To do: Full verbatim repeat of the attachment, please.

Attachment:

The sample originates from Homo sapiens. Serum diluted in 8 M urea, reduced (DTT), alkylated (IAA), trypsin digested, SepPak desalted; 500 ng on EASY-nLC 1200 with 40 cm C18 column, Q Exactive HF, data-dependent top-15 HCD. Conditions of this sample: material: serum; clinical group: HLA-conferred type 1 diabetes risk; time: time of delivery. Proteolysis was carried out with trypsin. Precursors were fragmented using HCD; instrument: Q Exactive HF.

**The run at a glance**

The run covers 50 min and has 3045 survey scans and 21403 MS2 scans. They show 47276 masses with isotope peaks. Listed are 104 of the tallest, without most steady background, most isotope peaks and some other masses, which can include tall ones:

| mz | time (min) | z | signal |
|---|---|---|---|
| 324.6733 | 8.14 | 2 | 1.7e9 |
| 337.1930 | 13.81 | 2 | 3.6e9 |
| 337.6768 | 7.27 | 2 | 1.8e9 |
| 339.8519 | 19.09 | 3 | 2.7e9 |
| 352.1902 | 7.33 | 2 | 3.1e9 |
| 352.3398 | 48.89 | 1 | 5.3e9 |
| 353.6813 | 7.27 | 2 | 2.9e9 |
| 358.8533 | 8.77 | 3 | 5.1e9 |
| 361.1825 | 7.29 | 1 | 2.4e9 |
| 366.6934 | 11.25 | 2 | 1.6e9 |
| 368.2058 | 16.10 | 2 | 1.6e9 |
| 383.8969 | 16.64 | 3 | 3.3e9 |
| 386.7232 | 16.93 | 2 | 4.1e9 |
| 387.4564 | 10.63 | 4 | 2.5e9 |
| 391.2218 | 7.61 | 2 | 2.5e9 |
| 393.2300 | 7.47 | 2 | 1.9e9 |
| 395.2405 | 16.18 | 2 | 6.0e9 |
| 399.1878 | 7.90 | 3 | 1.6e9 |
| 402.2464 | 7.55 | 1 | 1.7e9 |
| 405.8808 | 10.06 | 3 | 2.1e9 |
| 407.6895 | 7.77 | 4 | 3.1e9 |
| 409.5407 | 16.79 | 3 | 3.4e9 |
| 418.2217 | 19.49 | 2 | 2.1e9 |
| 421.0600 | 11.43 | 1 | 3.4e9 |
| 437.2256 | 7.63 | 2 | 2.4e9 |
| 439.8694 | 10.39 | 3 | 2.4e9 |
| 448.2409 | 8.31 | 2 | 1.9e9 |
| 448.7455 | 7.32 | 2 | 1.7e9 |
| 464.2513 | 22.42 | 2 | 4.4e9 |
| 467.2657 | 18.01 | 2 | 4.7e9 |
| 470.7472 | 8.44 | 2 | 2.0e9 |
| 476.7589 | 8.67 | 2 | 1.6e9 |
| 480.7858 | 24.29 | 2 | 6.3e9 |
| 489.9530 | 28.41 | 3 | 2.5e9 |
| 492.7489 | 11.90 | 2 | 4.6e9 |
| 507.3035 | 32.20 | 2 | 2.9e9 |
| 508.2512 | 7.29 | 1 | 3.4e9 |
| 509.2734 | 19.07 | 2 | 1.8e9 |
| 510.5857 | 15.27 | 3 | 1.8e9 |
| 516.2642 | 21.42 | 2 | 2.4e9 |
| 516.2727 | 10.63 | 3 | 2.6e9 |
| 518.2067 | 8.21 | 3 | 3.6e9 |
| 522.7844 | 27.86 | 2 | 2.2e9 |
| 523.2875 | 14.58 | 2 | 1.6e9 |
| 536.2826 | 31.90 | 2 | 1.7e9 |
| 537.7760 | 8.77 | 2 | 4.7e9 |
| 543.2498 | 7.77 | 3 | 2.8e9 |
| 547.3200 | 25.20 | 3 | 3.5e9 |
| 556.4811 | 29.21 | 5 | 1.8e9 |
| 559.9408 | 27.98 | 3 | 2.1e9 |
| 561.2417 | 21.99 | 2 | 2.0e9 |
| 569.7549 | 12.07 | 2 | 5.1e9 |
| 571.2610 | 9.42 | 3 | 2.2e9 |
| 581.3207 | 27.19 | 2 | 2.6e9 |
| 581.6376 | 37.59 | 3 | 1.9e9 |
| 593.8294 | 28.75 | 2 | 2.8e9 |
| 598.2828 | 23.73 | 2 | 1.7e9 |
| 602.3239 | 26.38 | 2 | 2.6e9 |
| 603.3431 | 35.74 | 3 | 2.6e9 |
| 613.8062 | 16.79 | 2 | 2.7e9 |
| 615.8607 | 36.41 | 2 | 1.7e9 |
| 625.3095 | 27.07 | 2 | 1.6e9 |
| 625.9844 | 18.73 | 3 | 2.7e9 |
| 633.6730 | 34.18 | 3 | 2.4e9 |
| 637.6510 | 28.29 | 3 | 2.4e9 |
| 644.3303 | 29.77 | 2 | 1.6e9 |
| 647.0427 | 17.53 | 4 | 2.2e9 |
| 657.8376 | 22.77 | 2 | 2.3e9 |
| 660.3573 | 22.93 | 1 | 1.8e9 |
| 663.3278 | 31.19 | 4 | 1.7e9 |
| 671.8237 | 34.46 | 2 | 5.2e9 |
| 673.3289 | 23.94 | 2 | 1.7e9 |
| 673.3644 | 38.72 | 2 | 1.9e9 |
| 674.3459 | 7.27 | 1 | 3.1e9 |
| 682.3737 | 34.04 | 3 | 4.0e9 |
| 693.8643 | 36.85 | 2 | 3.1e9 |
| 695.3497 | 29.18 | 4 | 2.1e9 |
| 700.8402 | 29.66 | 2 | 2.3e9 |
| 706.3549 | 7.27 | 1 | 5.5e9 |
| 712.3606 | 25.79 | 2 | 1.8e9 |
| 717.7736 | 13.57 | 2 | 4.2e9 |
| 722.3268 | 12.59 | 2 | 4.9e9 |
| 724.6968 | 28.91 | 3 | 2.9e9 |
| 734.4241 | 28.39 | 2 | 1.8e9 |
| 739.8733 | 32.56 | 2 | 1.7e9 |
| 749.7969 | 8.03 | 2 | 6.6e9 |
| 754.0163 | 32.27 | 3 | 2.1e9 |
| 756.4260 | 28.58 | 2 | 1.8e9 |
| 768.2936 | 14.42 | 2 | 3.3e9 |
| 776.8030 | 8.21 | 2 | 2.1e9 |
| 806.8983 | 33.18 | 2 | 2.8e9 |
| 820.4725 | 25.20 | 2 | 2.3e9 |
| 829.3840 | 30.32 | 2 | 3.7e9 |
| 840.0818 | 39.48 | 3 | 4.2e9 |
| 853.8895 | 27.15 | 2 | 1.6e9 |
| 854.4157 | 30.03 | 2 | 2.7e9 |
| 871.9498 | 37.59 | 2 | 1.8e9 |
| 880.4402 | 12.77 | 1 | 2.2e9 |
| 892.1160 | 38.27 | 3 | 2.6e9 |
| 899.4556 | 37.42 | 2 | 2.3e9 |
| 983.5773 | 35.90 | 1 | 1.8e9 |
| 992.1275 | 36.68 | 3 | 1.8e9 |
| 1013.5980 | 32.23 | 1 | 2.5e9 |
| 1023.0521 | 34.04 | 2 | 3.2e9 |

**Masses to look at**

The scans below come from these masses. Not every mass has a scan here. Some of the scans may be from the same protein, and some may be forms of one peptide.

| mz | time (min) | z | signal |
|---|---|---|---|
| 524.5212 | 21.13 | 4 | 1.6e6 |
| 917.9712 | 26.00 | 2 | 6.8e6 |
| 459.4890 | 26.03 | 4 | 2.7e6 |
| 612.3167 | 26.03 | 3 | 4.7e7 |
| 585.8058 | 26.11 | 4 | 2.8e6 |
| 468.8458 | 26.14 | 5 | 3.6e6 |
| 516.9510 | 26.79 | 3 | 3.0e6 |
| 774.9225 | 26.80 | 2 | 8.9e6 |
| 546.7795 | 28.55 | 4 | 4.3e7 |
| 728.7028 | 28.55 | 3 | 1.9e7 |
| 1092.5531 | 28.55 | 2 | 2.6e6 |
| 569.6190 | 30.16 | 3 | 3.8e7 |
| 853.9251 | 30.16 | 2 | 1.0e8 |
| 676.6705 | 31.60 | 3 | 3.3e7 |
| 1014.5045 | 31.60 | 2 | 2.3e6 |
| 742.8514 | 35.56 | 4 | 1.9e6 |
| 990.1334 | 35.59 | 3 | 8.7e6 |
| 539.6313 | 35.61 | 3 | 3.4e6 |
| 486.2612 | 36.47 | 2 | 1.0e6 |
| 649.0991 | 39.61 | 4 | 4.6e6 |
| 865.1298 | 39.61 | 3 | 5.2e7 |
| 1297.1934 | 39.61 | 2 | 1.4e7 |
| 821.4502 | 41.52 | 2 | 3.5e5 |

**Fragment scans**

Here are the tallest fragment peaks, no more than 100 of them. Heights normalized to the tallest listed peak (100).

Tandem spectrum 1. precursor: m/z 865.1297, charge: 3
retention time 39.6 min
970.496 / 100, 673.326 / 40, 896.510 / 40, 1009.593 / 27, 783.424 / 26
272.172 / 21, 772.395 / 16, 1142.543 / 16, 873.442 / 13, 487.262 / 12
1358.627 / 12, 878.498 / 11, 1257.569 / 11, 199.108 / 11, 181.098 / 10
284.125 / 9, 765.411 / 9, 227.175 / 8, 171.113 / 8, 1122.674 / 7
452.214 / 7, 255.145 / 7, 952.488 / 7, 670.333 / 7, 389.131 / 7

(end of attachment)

The sample originates from Homo sapiens. Serum diluted in 8 M urea, reduced (DTT), alkylated (IAA), trypsin digested, SepPak desalted; 500 ng on EASY-nLC 1200 with 40 cm C18 column, Q Exactive HF, data-dependent top-15 HCD. Conditions of this sample: material: serum; clinical group: HLA-conferred type 1 diabetes risk; time: time of delivery. Proteolysis was carried out with trypsin. Precursors were fragmented using HCD; instrument: Q Exactive HF.

**The run at a glance**

The run covers 50 min and has 3045 survey scans and 21403 MS2 scans. They show 47276 masses with isotope peaks. Listed are 104 of the tallest, without most steady background, most isotope peaks and some other masses, which can include tall ones:

| mz | time (min) | z | signal |
|---|---|---|---|
| 324.6733 | 8.14 | 2 | 1.7e9 |
| 337.1930 | 13.81 | 2 | 3.6e9 |
| 337.6768 | 7.27 | 2 | 1.8e9 |
| 339.8519 | 19.09 | 3 | 2.7e9 |
| 352.1902 | 7.33 | 2 | 3.1e9 |
| 352.3398 | 48.89 | 1 | 5.3e9 |
| 353.6813 | 7.27 | 2 | 2.9e9 |
| 358.8533 | 8.77 | 3 | 5.1e9 |
| 361.1825 | 7.29 | 1 | 2.4e9 |
| 366.6934 | 11.25 | 2 | 1.6e9 |
| 368.2058 | 16.10 | 2 | 1.6e9 |
| 383.8969 | 16.64 | 3 | 3.3e9 |
| 386.7232 | 16.93 | 2 | 4.1e9 |
| 387.4564 | 10.63 | 4 | 2.5e9 |
| 391.2218 | 7.61 | 2 | 2.5e9 |
| 393.2300 | 7.47 | 2 | 1.9e9 |
| 395.2405 | 16.18 | 2 | 6.0e9 |
| 399.1878 | 7.90 | 3 | 1.6e9 |
| 402.2464 | 7.55 | 1 | 1.7e9 |
| 405.8808 | 10.06 | 3 | 2.1e9 |
| 407.6895 | 7.77 | 4 | 3.1e9 |
| 409.5407 | 16.79 | 3 | 3.4e9 |
| 418.2217 | 19.49 | 2 | 2.1e9 |
| 421.0600 | 11.43 | 1 | 3.4e9 |
| 437.2256 | 7.63 | 2 | 2.4e9 |
| 439.8694 | 10.39 | 3 | 2.4e9 |
| 448.2409 | 8.31 | 2 | 1.9e9 |
| 448.7455 | 7.32 | 2 | 1.7e9 |
| 464.2513 | 22.42 | 2 | 4.4e9 |
| 467.2657 | 18.01 | 2 | 4.7e9 |
| 470.7472 | 8.44 | 2 | 2.0e9 |
| 476.7589 | 8.67 | 2 | 1.6e9 |
| 480.7858 | 24.29 | 2 | 6.3e9 |
| 489.9530 | 28.41 | 3 | 2.5e9 |
| 492.7489 | 11.90 | 2 | 4.6e9 |
| 507.3035 | 32.20 | 2 | 2.9e9 |
| 508.2512 | 7.29 | 1 | 3.4e9 |
| 509.2734 | 19.07 | 2 | 1.8e9 |
| 510.5857 | 15.27 | 3 | 1.8e9 |
| 516.2642 | 21.42 | 2 | 2.4e9 |
| 516.2727 | 10.63 | 3 | 2.6e9 |
| 518.2067 | 8.21 | 3 | 3.6e9 |
| 522.7844 | 27.86 | 2 | 2.2e9 |
| 523.2875 | 14.58 | 2 | 1.6e9 |
| 536.2826 | 31.90 | 2 | 1.7e9 |
| 537.7760 | 8.77 | 2 | 4.7e9 |
| 543.2498 | 7.77 | 3 | 2.8e9 |
| 547.3200 | 25.20 | 3 | 3.5e9 |
| 556.4811 | 29.21 | 5 | 1.8e9 |
| 559.9408 | 27.98 | 3 | 2.1e9 |
| 561.2417 | 21.99 | 2 | 2.0e9 |
| 569.7549 | 12.07 | 2 | 5.1e9 |
| 571.2610 | 9.42 | 3 | 2.2e9 |
| 581.3207 | 27.19 | 2 | 2.6e9 |
| 581.6376 | 37.59 | 3 | 1.9e9 |
| 593.8294 | 28.75 | 2 | 2.8e9 |
| 598.2828 | 23.73 | 2 | 1.7e9 |
| 602.3239 | 26.38 | 2 | 2.6e9 |
| 603.3431 | 35.74 | 3 | 2.6e9 |
| 613.8062 | 16.79 | 2 | 2.7e9 |
| 615.8607 | 36.41 | 2 | 1.7e9 |
| 625.3095 | 27.07 | 2 | 1.6e9 |
| 625.9844 | 18.73 | 3 | 2.7e9 |
| 633.6730 | 34.18 | 3 | 2.4e9 |
| 637.6510 | 28.29 | 3 | 2.4e9 |
| 644.3303 | 29.77 | 2 | 1.6e9 |
| 647.0427 | 17.53 | 4 | 2.2e9 |
| 657.8376 | 22.77 | 2 | 2.3e9 |
| 660.3573 | 22.93 | 1 | 1.8e9 |
| 663.3278 | 31.19 | 4 | 1.7e9 |
| 671.8237 | 34.46 | 2 | 5.2e9 |
| 673.3289 | 23.94 | 2 | 1.7e9 |
| 673.3644 | 38.72 | 2 | 1.9e9 |
| 674.3459 | 7.27 | 1 | 3.1e9 |
| 682.3737 | 34.04 | 3 | 4.0e9 |
| 693.8643 | 36.85 | 2 | 3.1e9 |
| 695.3497 | 29.18 | 4 | 2.1e9 |
| 700.8402 | 29.66 | 2 | 2.3e9 |
| 706.3549 | 7.27 | 1 | 5.5e9 |
| 712.3606 | 25.79 | 2 | 1.8e9 |
| 717.7736 | 13.57 | 2 | 4.2e9 |
| 722.3268 | 12.59 | 2 | 4.9e9 |
| 724.6968 | 28.91 | 3 | 2.9e9 |
| 734.4241 | 28.39 | 2 | 1.8e9 |
| 739.8733 | 32.56 | 2 | 1.7e9 |
| 749.7969 | 8.03 | 2 | 6.6e9 |
| 754.0163 | 32.27 | 3 | 2.1e9 |
| 756.4260 | 28.58 | 2 | 1.8e9 |
| 768.2936 | 14.42 | 2 | 3.3e9 |
| 776.8030 | 8.21 | 2 | 2.1e9 |
| 806.8983 | 33.18 | 2 | 2.8e9 |
| 820.4725 | 25.20 | 2 | 2.3e9 |
| 829.3840 | 30.32 | 2 | 3.7e9 |
| 840.0818 | 39.48 | 3 | 4.2e9 |
| 853.8895 | 27.15 | 2 | 1.6e9 |
| 854.4157 | 30.03 | 2 | 2.7e9 |
| 871.9498 | 37.59 | 2 | 1.8e9 |
| 880.4402 | 12.77 | 1 | 2.2e9 |
| 892.1160 | 38.27 | 3 | 2.6e9 |
| 899.4556 | 37.42 | 2 | 2.3e9 |
| 983.5773 | 35.90 | 1 | 1.8e9 |
| 992.1275 | 36.68 | 3 | 1.8e9 |
| 1013.5980 | 32.23 | 1 | 2.5e9 |
| 1023.0521 | 34.04 | 2 | 3.2e9 |

**Masses to look at**

The scans below come from these masses. Not every mass has a scan here. Some of the scans may be from the same protein, and some may be forms of one peptide.

| mz | time (min) | z | signal |
|---|---|---|---|
| 524.5212 | 21.13 | 4 | 1.6e6 |
| 917.9712 | 26.00 | 2 | 6.8e6 |
| 459.4890 | 26.03 | 4 | 2.7e6 |
| 612.3167 | 26.03 | 3 | 4.7e7 |
| 585.8058 | 26.11 | 4 | 2.8e6 |
| 468.8458 | 26.14 | 5 | 3.6e6 |
| 516.9510 | 26.79 | 3 | 3.0e6 |
| 774.9225 | 26.80 | 2 | 8.9e6 |
| 546.7795 | 28.55 | 4 | 4.3e7 |
| 728.7028 | 28.55 | 3 | 1.9e7 |
| 1092.5531 | 28.55 | 2 | 2.6e6 |
| 569.6190 | 30.16 | 3 | 3.8e7 |
| 853.9251 | 30.16 | 2 | 1.0e8 |
| 676.6705 | 31.60 | 3 | 3.3e7 |
| 1014.5045 | 31.60 | 2 | 2.3e6 |
| 742.8514 | 35.56 | 4 | 1.9e6 |
| 990.1334 | 35.59 | 3 | 8.7e6 |
| 539.6313 | 35.61 | 3 | 3.4e6 |
| 486.2612 | 36.47 | 2 | 1.0e6 |
| 649.0991 | 39.61 | 4 | 4.6e6 |
| 865.1298 | 39.61 | 3 | 5.2e7 |
| 1297.1934 | 39.61 | 2 | 1.4e7 |
| 821.4502 | 41.52 | 2 | 3.5e5 |

**Fragment scans**

Here are the tallest fragment peaks, no more than 100 of them. Heights normalized to the tallest listed peak (100).

Tandem spectrum 1. precursor: m/z 865.1297, charge: 3
retention time 39.6 min
970.496 / 100, 673.326 / 40, 896.510 / 40, 1009.593 / 27, 783.424 / 26
272.172 / 21, 772.395 / 16, 1142.543 / 16, 873.442 / 13, 487.262 / 12
1358.627 / 12, 878.498 / 11, 1257.569 / 11, 199.108 / 11, 181.098 / 10
284.125 / 9, 765.411 / 9, 227.175 / 8, 171.113 / 8, 1122.674 / 7
452.214 / 7, 255.145 / 7, 952.488 / 7, 670.333 / 7, 389.131 / 7